Black History Month: issues with representation in the school curriculum
Black History Month is a UK celebration that spans the month of October. Unfortunately, it is a celebration that as a teacher signals to me the shocking lack of representation in the English school curriculum. Texts chosen for study by exam boards and texts often found in school book cupboards are rarely representative of anything other than dead, white, masculine, British and American ideals. How many students' introduction to black literary characters has been Crooks from 'Of Mice and Men', or Tom Robinson from To Kill a Mockingbird? At best, the black literary characters we tend to meet on the English curriculum are minor characters, thought of fondly - or indifferently - by main characters. I imagine that most British school kids could play literature bingo, and get a full house if I called out: 'Half-Caste' by John Agard, 'Still I Rise' by Maya Angelou, 'I Have a Dream' by Martin Luther King, 'Crooks' and 'Tom Robinson' - all fabulous texts and characters worth studying, absolutely, but perhaps not quite sufficient to really celebrate the wonderful range of literary characters that exist outside of small pockets of history and token nods to a few 'poems from other cultures' on reading lists.
One of the joys of reading literature is that it enables you to understand others' experiences and develop empathy - all the more reason to keep seeking and finding a more diverse range of authors and texts to recommend to young readers!
Three of my personal favourite books that I've read in the last year are listed below, and all of them include well-written, humanly-flawed, realistically empathetic characters:
1 - The Color Purple by Alice Walker (16+) is a classic. It's a brutal read, but one that explores the resilience of an admirable woman and ultimately proves that happiness can be born of the most extremely awful experiences. Despite all of the hardships Celie faces, she seems to take everything in her stride and perseveres through pain, loss and love.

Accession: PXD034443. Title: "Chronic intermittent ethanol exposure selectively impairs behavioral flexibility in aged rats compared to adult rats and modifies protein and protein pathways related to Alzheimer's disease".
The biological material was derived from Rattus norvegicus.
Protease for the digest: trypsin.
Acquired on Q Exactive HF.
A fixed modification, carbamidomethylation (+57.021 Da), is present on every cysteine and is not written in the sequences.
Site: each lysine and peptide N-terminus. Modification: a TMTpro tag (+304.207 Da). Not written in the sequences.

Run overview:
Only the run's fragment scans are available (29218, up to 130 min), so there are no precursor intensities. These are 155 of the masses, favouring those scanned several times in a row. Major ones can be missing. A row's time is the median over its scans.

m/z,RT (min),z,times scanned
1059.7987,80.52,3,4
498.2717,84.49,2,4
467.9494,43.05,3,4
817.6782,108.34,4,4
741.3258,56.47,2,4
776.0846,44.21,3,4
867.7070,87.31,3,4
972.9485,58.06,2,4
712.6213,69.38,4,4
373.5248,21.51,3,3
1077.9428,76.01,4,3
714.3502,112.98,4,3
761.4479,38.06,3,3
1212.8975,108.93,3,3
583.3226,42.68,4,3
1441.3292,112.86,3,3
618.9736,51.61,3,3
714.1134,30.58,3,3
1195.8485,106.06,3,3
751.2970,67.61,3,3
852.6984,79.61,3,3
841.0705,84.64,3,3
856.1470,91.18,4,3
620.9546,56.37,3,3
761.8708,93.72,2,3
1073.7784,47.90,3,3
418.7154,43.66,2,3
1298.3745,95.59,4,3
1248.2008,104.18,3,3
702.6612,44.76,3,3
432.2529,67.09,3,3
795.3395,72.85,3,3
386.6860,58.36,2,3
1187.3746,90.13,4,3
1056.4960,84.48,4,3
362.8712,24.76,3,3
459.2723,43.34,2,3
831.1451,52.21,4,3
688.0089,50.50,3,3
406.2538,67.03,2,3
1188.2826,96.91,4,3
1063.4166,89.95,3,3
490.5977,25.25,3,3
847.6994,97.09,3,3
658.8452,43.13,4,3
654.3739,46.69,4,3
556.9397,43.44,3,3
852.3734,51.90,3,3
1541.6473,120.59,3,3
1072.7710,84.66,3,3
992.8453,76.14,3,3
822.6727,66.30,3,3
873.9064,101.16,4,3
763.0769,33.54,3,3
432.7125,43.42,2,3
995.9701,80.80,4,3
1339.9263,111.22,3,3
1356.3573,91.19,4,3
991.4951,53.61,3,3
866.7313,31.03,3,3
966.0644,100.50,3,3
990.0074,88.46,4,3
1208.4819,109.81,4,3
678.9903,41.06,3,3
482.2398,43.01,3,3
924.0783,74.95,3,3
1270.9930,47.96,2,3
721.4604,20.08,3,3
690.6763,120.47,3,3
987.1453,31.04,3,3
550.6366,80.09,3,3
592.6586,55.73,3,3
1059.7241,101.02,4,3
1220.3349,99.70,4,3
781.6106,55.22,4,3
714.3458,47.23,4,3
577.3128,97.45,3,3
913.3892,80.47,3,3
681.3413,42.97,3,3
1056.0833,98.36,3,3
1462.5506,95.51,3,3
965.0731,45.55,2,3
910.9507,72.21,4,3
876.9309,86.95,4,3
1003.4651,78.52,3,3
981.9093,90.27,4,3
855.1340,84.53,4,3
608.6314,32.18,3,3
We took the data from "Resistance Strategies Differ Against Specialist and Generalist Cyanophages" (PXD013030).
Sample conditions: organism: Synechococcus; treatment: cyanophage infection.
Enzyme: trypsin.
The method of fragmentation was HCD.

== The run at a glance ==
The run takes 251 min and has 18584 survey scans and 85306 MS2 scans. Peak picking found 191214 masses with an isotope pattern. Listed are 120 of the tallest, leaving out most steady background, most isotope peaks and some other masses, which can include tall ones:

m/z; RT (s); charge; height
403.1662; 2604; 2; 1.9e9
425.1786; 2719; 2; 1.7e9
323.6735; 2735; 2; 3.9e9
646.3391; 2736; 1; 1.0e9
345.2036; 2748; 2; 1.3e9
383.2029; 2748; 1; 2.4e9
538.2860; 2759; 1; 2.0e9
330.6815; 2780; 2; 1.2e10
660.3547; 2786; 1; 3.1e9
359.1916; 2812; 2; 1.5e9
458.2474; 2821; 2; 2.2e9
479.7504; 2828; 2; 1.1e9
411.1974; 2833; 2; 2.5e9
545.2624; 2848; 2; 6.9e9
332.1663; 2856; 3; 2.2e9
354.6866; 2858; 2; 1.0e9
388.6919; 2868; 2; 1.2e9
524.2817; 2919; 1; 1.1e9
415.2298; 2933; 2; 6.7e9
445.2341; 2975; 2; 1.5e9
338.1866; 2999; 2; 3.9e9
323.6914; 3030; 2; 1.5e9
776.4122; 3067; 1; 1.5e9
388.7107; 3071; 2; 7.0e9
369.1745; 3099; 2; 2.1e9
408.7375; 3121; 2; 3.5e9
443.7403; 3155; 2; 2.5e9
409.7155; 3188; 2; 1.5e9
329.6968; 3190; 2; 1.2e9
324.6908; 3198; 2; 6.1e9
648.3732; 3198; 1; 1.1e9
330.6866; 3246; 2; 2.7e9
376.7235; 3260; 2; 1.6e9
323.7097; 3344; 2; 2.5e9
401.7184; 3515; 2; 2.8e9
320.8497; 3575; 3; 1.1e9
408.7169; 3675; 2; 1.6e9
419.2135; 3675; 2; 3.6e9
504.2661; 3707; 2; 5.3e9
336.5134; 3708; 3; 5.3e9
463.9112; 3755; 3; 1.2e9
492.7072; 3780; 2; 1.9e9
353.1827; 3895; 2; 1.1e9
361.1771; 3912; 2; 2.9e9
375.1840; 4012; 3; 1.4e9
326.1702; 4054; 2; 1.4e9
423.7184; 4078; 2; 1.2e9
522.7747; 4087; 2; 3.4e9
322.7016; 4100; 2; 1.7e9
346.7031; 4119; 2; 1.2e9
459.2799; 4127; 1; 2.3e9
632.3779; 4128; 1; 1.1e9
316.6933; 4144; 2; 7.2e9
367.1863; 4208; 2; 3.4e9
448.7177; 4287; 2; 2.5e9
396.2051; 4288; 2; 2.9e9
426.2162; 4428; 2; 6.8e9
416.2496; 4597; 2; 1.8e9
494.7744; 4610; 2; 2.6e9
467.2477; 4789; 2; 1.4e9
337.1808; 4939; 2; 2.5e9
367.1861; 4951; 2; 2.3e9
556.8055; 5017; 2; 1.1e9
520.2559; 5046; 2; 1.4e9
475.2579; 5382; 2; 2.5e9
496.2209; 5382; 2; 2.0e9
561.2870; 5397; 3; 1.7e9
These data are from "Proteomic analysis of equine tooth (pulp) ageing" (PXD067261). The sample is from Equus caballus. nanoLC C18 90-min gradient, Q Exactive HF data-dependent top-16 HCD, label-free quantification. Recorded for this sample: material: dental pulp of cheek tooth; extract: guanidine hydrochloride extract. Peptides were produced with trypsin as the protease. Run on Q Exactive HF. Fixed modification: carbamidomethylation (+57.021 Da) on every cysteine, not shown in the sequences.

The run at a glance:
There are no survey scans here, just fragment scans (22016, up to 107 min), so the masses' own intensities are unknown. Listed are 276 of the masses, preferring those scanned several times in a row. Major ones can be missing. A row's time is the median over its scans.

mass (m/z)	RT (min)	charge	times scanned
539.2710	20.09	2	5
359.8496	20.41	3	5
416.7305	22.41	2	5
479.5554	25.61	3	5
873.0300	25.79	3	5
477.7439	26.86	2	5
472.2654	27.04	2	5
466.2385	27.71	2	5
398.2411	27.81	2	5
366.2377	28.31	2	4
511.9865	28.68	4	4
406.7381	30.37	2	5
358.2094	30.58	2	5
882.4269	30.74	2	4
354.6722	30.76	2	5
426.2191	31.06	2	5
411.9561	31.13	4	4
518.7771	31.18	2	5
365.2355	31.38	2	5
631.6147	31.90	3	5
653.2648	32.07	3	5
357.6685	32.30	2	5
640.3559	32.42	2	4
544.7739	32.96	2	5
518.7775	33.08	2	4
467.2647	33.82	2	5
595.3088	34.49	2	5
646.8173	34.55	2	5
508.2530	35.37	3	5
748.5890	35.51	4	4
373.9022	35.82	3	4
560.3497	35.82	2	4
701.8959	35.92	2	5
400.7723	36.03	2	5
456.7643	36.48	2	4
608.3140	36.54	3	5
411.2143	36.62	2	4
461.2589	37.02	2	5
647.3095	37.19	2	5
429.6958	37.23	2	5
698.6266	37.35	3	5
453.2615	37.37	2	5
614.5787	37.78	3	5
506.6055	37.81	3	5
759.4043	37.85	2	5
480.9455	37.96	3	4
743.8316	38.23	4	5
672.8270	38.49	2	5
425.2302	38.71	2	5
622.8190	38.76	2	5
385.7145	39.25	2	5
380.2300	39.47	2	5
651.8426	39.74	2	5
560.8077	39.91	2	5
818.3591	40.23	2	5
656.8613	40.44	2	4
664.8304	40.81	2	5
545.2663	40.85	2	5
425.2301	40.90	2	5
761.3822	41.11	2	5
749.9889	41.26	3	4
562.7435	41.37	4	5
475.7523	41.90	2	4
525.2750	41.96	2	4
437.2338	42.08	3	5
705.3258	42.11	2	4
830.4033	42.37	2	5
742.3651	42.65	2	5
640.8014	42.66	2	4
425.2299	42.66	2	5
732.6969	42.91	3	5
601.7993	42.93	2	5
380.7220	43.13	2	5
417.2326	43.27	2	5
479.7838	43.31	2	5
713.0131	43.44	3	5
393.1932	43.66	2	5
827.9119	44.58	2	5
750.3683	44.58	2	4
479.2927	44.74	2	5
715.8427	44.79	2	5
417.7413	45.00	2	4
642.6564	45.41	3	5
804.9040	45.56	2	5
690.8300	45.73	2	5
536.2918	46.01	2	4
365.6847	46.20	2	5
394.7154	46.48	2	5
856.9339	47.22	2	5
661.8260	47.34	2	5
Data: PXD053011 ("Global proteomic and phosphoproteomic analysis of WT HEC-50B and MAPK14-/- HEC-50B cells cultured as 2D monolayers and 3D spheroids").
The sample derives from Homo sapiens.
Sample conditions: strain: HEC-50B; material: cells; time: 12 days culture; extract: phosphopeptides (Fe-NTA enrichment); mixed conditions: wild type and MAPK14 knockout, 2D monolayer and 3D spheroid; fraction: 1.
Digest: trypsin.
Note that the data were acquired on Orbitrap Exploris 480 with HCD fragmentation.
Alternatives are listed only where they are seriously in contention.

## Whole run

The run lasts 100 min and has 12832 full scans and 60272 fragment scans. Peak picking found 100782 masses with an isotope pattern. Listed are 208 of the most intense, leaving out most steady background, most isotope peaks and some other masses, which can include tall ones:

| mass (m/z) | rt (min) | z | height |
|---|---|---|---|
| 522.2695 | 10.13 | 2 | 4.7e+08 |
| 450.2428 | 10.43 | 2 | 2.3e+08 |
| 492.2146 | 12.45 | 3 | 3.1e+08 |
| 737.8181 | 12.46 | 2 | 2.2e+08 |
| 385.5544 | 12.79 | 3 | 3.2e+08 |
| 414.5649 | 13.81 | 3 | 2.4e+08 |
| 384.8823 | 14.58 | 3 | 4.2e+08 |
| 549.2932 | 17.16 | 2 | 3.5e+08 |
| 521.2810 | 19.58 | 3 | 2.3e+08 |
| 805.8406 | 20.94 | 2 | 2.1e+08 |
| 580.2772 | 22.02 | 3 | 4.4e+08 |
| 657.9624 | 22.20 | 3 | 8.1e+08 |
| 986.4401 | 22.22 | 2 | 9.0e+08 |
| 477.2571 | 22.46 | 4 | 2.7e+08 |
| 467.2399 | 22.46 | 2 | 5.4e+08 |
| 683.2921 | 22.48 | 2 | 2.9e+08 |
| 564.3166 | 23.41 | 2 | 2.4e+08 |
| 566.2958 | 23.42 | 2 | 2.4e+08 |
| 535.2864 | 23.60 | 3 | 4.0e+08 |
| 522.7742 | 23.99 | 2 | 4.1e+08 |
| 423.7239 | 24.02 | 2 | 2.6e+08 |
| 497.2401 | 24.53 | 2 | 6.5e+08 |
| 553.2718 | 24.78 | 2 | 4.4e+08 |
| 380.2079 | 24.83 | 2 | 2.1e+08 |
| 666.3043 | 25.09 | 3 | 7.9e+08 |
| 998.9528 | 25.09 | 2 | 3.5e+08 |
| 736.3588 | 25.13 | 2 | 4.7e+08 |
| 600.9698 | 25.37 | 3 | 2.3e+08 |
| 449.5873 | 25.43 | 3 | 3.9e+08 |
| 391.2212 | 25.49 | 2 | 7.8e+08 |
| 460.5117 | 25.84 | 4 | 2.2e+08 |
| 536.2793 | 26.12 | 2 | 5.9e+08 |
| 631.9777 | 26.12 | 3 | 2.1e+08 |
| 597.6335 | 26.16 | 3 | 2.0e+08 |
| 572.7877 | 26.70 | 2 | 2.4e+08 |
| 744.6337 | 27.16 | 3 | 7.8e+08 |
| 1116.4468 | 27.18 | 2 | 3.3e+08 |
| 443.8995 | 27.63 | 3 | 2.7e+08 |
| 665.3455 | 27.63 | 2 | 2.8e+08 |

2 - Homegoing by Yaa Gyasi (16+) is a phenomenal journey through history which tracks the descendants of two sisters to the present day. These two sisters are subjected to very different fates: one marries a slaver, whilst one is sold into slavery, and Gyasi cleverly conveys the changing social ills as she narrates her way through generations of this family tree. As each characters becomes one you are invested in, suddenly, the narrative changes to a new character, and by the end of the novel I found myself haunted by the unfinished stories of generations of ghosts. An insightful and illuminating read.
3 - The Hate U Give by Angie Thomas (14+) is a captivating page-turner which tackles the very real and very current issue of racist police brutality in America. Thomas pulls us straight into the heart of a tender relationship between Starr and Khalil before they are abruptly interrupted. Strong relationships are central to the plot, as family and community bonds are ultimately what help to heal in this raw storyline. The novel itself has received wide critical acclaim, and has just been released in the US and UK as a film.
I'm always keen to have reading recommendations or to hear other perspectives, so get in touch if you have some to share!